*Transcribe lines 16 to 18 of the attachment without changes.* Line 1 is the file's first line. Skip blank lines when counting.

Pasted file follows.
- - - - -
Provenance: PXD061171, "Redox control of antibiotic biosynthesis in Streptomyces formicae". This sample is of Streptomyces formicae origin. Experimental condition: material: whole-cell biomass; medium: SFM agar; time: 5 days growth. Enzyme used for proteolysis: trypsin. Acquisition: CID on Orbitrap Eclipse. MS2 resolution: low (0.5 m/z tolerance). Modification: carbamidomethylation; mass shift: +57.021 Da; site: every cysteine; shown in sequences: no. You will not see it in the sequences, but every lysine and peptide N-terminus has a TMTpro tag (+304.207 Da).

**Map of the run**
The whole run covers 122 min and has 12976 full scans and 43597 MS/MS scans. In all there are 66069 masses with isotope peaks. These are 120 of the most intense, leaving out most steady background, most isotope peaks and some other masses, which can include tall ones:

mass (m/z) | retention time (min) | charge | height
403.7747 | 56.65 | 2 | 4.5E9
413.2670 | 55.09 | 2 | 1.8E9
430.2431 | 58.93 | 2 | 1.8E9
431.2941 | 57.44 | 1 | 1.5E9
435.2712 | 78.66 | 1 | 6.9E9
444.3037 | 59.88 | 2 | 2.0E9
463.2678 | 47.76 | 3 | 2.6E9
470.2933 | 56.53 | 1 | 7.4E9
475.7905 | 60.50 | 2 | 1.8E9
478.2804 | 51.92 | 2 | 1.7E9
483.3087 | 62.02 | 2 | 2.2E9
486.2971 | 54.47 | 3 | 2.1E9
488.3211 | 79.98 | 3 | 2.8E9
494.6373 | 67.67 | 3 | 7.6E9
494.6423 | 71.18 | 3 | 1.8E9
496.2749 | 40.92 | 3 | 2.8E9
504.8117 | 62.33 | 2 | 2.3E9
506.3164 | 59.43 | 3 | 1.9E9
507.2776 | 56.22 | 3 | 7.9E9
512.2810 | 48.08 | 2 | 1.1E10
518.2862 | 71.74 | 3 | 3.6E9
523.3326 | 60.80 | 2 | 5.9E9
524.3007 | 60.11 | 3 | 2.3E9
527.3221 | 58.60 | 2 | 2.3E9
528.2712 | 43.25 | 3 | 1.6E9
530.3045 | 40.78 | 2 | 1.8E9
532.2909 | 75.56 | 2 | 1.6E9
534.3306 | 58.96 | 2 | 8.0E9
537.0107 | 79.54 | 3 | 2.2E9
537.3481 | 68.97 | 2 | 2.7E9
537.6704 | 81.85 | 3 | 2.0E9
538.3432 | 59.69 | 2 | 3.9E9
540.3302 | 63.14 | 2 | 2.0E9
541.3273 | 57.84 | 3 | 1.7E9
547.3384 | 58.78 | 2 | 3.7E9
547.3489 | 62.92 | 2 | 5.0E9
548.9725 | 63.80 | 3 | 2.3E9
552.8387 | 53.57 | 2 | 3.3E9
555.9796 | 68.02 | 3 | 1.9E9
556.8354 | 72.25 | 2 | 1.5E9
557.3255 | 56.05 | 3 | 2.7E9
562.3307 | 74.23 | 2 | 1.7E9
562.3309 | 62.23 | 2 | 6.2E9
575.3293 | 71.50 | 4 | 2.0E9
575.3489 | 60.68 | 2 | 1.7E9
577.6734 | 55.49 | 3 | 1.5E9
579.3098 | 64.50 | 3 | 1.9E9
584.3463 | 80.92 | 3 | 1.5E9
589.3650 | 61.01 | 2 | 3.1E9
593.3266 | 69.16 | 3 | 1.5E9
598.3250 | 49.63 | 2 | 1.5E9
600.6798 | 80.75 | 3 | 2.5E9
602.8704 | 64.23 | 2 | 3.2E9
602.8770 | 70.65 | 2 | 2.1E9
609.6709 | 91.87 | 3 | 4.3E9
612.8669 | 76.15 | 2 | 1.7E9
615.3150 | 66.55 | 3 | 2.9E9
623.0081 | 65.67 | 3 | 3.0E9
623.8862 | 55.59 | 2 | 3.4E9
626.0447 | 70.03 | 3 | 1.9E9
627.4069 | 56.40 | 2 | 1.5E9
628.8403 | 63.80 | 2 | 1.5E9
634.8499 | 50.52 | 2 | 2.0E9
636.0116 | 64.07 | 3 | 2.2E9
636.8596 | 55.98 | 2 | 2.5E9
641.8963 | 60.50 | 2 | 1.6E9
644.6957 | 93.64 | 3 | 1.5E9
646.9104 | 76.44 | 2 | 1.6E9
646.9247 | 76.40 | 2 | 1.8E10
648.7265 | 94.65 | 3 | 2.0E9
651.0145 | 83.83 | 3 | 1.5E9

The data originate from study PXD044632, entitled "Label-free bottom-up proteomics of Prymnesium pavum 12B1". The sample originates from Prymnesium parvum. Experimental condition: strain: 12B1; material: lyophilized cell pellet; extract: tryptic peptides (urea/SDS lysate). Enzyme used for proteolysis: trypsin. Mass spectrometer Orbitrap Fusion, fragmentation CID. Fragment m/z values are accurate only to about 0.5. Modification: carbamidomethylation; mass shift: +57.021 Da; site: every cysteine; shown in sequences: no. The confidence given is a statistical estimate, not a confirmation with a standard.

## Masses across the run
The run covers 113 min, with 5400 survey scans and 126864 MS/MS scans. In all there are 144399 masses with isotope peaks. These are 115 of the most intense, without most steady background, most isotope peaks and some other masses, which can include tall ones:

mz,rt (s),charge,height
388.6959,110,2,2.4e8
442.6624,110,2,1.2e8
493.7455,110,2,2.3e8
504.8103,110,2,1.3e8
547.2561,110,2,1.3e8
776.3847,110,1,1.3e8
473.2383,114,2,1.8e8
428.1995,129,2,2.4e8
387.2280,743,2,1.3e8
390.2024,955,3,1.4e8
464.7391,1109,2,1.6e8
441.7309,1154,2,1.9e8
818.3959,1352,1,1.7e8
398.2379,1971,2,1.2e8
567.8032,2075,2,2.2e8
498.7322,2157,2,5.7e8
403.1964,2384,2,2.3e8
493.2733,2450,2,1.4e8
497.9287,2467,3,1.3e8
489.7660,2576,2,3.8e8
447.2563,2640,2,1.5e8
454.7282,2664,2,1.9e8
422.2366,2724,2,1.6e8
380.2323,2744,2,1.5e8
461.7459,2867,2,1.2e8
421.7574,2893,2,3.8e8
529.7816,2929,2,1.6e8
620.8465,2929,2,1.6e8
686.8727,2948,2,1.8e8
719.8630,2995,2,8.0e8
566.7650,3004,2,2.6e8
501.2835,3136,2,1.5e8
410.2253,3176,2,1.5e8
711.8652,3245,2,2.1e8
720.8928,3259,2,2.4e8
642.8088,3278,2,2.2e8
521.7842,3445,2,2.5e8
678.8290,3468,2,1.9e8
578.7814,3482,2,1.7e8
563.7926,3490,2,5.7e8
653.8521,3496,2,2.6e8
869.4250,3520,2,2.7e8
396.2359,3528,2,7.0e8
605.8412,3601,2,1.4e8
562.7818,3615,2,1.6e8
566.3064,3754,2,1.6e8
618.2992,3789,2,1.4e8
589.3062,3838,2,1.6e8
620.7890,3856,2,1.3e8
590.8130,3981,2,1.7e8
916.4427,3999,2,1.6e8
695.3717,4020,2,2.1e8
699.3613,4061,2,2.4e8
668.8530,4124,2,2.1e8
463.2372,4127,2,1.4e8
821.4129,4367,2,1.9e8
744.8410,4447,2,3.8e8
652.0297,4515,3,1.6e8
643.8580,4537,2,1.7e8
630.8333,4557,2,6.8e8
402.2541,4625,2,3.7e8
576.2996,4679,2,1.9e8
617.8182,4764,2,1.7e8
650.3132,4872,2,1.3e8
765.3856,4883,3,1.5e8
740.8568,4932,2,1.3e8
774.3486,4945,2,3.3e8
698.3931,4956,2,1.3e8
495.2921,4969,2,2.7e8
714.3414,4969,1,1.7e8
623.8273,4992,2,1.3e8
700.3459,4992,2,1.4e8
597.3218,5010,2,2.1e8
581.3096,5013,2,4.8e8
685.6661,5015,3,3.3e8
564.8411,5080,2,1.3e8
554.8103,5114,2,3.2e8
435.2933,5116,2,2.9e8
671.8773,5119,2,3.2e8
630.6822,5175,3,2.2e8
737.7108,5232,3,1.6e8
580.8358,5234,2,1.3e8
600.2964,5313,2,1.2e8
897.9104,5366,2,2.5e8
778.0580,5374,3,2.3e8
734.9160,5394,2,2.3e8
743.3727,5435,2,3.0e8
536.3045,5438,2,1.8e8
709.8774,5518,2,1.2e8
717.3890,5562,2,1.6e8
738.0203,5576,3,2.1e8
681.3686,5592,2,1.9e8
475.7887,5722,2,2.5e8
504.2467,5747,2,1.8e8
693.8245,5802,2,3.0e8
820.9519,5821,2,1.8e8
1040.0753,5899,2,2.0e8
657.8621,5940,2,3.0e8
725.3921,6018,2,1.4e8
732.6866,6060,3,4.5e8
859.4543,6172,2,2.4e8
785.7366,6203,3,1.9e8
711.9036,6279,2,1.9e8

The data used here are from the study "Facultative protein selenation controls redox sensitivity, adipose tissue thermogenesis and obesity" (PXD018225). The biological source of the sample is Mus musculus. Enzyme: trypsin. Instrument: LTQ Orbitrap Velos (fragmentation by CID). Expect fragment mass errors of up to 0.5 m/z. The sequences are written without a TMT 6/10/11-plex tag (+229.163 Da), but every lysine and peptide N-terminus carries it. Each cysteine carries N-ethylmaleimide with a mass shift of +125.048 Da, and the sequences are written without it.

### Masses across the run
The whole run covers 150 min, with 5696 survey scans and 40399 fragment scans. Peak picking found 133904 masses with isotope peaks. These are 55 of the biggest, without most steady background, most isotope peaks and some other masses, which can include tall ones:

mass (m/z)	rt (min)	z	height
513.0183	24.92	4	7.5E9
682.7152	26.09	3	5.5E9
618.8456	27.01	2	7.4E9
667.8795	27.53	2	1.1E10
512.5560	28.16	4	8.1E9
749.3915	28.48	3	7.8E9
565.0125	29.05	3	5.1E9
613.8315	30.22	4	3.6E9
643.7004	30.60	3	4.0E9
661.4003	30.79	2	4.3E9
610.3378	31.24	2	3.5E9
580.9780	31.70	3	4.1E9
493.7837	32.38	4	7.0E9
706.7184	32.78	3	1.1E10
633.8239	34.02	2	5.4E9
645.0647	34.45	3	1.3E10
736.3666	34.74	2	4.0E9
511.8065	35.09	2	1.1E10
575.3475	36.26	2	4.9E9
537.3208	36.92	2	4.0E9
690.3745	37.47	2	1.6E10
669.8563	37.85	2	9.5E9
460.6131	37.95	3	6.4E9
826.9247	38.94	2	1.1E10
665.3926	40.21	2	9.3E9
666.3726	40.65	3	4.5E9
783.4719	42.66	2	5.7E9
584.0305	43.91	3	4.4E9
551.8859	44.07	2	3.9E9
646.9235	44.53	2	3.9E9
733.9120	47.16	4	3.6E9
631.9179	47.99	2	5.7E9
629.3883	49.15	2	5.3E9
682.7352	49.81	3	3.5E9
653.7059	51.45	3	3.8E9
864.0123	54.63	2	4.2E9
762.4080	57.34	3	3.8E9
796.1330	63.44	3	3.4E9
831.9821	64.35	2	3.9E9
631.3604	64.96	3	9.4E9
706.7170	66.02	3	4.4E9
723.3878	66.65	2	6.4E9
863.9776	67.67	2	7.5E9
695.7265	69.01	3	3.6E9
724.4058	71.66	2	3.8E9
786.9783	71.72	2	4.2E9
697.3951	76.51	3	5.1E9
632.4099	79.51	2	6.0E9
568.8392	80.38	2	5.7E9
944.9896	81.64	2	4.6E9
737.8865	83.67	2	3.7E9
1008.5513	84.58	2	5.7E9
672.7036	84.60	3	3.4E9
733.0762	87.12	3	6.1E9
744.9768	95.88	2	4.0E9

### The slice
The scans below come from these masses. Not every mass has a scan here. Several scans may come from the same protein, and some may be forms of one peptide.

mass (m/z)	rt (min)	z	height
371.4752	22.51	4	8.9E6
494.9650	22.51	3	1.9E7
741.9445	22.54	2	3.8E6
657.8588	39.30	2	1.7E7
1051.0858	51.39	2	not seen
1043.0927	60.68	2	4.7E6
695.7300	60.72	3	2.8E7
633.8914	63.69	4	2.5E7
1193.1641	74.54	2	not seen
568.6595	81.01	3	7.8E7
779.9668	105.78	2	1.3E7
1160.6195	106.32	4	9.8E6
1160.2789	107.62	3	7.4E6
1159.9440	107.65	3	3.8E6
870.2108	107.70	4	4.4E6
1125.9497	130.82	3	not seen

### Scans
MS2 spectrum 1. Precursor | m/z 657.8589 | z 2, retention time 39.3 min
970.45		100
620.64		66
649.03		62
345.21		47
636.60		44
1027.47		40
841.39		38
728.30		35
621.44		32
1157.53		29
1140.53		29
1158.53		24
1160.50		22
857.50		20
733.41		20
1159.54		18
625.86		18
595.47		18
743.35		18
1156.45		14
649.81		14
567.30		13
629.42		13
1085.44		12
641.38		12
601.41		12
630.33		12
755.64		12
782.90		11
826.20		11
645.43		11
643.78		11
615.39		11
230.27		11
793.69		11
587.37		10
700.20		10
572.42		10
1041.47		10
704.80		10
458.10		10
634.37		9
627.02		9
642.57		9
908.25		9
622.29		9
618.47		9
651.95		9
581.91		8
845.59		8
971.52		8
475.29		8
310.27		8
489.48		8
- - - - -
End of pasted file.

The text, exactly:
486.2971 | 54.47 | 3 | 2.1E9
488.3211 | 79.98 | 3 | 2.8E9
494.6373 | 67.67 | 3 | 7.6E9